Bunny Buffet 

Rabbit is a healthy and sustainable meat, so why are we averse to eating it?

My wife won't let me raise rabbits as food in the back yard. She's of the opinion that it will be traumatic for her and our children to nurture the little fluff balls and then slaughter them for dinner.

She definitely has a point; rabbits are a cultural phenomenon. From the Easter Bunny to Thumper to Peter Rabbit to Bugs Bunny, rabbits are seen as cute and cuddly pets, not supper.

Not that rabbits don't make excellent table fare. They are lean and healthy white meat. According to rabbitbreeders.us, rabbit has 800 calories per pound of meat, less fat than chicken or pork, and about half the cholesterol of chicken or pork. Rabbit is one of the most sustainable and sanitary meats available on the market and is often referred to as "the other, other white meat."

Daren Withers, owner of The Lucky Four Farm in Marsing, is currently raising about 30 adult rabbits and selling them monthly to a company in Washington for high-end pet food. He would prefer his meat go to people, but said he's unable to sell his rabbit meat to consumers.

"Idaho is a really difficult place to process rabbits for human consumption. ... It considers rabbits the same as wild game meat," said Withers. "They won't let me process my rabbits for the same reason that they won't let me shoot a deer and sell it to you."

Withers is referring to the ban on the commercial sale of wild-hunted game meat laid down in the early 20th century. These laws are what protect deer, ducks and other game animals from being shot and sold on the open market. Because domestic rabbits are still classified as a game animal, Withers is unable to sell his meat directly to the public.

"If I had the time and the knowledge, I would like to change that law. Rabbits are a domestic animal," he said.

Withers can, however, sell rabbits "on the hoof" to meat consumers, they just have to do the killing and butchering themselves.

For those whose families don't object, raising rabbits is fairly easy--a small pen, a grow light and some food is about all it takes for a successful operation. Books and other materials are readily available for those who seek them out.

According to Novella Carpenter, author of Farm City and the forthcoming book Gone Feral, "Rabbits are the new chickens" for urban growers. They are quiet, too, which is a bonus.

Chef Kirt Martin, owner of the Snake River Grill in Hagerman, raises rabbits on his property near the Snake River.

"I raise rabbits for the meat," Martin said during a meeting that started with a smoked sturgeon sampling and ended with a home-cured bacon tasting. "They taste like chickens used to when I was a kid."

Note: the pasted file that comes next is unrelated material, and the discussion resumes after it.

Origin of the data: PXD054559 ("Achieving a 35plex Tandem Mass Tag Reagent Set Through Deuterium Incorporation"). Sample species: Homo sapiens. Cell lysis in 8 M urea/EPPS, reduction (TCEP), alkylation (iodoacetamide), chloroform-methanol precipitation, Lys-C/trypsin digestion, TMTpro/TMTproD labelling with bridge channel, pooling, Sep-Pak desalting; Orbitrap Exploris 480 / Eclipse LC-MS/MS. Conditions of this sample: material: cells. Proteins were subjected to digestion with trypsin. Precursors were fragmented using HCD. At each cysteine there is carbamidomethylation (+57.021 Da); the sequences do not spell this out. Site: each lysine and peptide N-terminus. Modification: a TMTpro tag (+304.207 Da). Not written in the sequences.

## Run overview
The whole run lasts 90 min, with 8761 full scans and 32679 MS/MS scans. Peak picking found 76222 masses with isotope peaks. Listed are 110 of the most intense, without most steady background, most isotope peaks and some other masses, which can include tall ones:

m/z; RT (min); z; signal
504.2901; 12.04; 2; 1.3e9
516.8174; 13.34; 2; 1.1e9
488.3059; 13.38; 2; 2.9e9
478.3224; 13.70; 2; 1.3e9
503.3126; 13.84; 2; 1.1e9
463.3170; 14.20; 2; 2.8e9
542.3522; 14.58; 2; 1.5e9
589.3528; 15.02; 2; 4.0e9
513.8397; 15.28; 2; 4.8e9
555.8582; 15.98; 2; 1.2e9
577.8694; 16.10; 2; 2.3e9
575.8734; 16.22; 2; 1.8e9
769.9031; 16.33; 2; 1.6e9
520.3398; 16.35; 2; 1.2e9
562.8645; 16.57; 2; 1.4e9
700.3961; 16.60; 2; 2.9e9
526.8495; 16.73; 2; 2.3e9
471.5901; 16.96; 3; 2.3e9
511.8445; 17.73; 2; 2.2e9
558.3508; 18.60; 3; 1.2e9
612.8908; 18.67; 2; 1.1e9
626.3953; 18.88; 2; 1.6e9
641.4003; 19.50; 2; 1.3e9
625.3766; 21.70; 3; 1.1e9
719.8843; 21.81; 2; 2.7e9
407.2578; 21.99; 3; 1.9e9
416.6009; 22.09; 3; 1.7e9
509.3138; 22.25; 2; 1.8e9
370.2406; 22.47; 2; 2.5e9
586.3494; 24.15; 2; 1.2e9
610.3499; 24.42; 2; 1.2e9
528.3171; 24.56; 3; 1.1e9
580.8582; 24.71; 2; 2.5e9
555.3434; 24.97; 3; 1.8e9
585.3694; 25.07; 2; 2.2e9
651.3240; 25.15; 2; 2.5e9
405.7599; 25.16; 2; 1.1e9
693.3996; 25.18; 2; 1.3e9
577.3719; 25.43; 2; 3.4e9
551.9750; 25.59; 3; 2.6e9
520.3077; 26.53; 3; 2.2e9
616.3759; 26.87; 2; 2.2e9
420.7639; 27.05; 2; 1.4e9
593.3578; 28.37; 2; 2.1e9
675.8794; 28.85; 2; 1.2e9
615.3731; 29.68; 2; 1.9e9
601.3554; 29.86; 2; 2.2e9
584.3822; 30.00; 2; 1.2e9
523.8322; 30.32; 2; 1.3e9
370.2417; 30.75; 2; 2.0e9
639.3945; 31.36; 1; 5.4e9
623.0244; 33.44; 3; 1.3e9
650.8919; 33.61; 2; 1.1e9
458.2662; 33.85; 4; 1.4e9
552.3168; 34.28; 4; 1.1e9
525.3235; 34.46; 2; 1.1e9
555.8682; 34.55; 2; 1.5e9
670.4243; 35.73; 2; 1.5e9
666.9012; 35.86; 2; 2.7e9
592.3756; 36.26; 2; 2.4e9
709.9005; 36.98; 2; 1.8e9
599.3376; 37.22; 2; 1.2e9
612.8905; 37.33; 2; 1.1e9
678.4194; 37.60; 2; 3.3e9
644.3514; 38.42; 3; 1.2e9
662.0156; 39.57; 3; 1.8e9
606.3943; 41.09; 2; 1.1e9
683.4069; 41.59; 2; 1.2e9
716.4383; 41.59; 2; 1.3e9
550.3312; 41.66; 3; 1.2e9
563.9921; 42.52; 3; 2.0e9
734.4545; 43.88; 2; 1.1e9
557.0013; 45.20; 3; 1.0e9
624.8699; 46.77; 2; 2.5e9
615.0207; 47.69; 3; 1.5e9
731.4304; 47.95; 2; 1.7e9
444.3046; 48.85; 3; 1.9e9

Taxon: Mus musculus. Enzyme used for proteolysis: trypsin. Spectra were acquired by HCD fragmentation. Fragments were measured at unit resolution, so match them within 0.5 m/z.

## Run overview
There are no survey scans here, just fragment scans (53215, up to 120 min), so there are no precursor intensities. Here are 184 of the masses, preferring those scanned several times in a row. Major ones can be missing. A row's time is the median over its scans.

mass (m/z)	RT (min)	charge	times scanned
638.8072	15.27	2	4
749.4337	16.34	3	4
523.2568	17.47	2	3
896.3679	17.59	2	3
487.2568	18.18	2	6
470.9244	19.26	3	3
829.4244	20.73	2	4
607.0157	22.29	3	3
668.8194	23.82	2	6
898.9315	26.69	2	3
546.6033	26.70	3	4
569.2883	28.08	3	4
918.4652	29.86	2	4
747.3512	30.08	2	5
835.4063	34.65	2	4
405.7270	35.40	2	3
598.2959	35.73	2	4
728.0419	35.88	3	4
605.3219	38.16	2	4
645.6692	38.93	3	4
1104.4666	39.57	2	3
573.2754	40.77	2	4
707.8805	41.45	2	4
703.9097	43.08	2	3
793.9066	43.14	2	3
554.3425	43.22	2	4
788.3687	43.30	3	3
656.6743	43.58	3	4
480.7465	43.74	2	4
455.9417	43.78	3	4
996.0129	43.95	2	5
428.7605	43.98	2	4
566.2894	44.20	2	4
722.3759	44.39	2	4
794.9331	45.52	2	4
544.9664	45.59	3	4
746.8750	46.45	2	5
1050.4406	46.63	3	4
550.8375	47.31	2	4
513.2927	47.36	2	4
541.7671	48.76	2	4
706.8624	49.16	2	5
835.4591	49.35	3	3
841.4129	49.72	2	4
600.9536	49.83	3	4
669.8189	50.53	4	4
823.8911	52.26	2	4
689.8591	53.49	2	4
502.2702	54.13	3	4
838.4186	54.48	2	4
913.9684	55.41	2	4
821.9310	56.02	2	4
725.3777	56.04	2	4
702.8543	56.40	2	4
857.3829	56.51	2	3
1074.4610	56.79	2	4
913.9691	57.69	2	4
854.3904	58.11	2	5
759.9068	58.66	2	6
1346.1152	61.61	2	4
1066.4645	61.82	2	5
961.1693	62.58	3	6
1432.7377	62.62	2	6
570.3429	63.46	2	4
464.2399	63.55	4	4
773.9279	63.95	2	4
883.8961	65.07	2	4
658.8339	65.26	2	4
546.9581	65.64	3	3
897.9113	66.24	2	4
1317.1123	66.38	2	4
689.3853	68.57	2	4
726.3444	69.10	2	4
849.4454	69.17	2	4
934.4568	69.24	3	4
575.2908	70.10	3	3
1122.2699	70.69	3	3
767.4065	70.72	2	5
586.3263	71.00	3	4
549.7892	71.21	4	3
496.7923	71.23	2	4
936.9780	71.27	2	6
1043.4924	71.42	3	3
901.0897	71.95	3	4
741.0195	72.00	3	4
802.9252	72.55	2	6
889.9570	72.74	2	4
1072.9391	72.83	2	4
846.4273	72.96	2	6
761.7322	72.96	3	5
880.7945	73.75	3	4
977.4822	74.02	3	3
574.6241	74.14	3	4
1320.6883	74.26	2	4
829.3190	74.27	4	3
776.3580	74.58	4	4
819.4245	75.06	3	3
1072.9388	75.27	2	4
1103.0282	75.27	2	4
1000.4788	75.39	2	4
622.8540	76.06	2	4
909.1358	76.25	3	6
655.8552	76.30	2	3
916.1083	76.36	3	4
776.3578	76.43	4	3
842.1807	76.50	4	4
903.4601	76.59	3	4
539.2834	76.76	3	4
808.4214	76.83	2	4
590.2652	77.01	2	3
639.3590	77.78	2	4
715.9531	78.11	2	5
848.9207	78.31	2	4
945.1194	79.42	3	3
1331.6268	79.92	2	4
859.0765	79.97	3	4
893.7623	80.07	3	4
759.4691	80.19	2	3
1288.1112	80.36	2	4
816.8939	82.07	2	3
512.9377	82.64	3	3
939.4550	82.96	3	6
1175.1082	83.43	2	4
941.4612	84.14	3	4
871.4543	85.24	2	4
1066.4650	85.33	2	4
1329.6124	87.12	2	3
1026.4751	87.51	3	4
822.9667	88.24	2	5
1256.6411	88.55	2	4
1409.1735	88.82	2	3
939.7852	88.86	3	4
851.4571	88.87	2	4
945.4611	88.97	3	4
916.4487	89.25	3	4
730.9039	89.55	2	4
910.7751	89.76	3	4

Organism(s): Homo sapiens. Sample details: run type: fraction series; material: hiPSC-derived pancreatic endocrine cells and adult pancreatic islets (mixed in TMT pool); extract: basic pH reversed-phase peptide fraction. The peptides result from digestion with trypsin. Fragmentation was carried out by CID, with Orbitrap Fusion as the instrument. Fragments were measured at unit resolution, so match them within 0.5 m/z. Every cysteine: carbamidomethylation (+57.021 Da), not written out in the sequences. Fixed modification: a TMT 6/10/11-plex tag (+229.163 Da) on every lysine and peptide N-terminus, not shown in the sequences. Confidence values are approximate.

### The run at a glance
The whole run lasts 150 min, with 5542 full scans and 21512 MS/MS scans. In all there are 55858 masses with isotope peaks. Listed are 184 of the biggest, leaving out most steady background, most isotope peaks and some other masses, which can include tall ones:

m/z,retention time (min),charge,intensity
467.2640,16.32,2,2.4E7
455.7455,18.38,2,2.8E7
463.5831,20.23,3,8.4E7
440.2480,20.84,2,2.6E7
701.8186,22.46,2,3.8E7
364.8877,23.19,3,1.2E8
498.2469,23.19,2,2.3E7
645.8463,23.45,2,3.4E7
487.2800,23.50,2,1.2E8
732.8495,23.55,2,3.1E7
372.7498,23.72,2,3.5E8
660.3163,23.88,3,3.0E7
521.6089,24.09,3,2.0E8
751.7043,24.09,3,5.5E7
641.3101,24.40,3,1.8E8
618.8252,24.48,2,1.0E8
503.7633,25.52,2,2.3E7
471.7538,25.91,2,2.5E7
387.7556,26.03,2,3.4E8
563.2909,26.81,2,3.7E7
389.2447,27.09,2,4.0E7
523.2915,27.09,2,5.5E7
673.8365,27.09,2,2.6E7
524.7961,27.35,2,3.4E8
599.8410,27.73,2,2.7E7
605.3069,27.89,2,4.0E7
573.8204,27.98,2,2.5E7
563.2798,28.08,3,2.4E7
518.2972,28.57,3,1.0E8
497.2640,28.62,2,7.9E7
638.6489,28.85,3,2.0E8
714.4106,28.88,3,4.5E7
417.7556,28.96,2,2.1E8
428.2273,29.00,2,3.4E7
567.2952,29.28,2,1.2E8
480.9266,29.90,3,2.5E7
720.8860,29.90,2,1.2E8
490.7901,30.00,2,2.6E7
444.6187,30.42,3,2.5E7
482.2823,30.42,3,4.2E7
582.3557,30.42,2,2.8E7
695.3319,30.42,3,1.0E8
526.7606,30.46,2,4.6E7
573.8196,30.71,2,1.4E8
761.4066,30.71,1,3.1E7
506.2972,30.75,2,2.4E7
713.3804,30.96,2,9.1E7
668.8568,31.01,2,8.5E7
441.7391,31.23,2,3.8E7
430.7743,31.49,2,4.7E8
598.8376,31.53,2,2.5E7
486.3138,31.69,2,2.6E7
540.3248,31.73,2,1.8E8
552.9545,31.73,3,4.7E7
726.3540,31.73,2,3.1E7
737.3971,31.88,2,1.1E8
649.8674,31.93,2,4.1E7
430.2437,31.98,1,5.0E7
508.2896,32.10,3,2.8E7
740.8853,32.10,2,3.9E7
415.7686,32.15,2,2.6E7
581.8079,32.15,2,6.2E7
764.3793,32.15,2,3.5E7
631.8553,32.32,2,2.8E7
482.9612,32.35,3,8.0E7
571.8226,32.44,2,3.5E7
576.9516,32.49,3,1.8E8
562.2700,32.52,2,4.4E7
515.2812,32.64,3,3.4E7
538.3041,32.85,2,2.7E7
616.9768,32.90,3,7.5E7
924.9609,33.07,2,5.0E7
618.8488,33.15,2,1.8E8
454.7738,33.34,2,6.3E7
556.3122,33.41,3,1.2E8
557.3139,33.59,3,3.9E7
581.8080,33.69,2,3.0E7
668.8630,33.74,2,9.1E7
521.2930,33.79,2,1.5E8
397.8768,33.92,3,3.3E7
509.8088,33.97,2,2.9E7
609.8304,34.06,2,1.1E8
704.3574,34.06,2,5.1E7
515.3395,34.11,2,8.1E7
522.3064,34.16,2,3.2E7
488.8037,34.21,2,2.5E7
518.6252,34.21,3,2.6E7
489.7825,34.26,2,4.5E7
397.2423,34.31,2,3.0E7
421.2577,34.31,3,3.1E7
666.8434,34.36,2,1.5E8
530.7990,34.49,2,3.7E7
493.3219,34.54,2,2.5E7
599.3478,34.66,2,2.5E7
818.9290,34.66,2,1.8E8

Martin annually raises a brood of about 24 meat rabbits that he braises down into carnitas and then bags and freezes for his family. He even uses salad scraps from the restaurant as rabbit food.

"We just have a little bucket I take home each day and feed my rabbits with, you know, little lettuce ends and carrot tops," he said. "It's not economical, I just love the taste."

But not all rabbit-raising is cream and butter. My cousin John Smith bought one of his children a breeding pair of Holland Lop rabbits to show at 4-H events. The goal was to sell the young rabbits as pets or food and the money would subsidize the care of the animals.

Unfortunately, his rabbits did do what rabbits do, and made a large number of babies. But the mothers ignored them and then ate them. (This is, apparently, a common occurrence among rabbits.) So the brood that they were hoping to start is now lacking in the baby department. "I'm into this now a couple hundred dollars; ain't no way we are making our money back," Smith said.

But being hopeful with rabbits and breeding is understandable--they really are remarkable meat-makers. According to the website rabbitbreeders.us, a single rabbit doe can produce 300 pounds of meat in a single year.

"The best commercial does can produce 15 or 16 kits per litter, which grow out to five pounds by 10 weeks of age," the website states.

Withers raises and breeds New Zealand white rabbits.

"One of the other cool things is their food-conversion rate: It is only about three pounds of feed per one pound of rabbit," Withers said.

Compare that to beef, which has a conversion ratio of 9-to-1, and you can see the economics of rabbit production. Cheap to feed, low space impact and healthy meat.

Idaho meat rabbit raisers even have their own club, the Idaho Meat Rabbit Growers Association, imrga.org. The club offers online forums that help with growing, breeding and selling rabbits. It also lists contact information for meat rabbit growers.

I'm thinking the best bet for convincing my wife to let me raise rabbits is accurate naming of the creatures. Instead of Fluffy and Thumper, I'll go for more classic French names like Pate and Stew. So, what do you say, hon?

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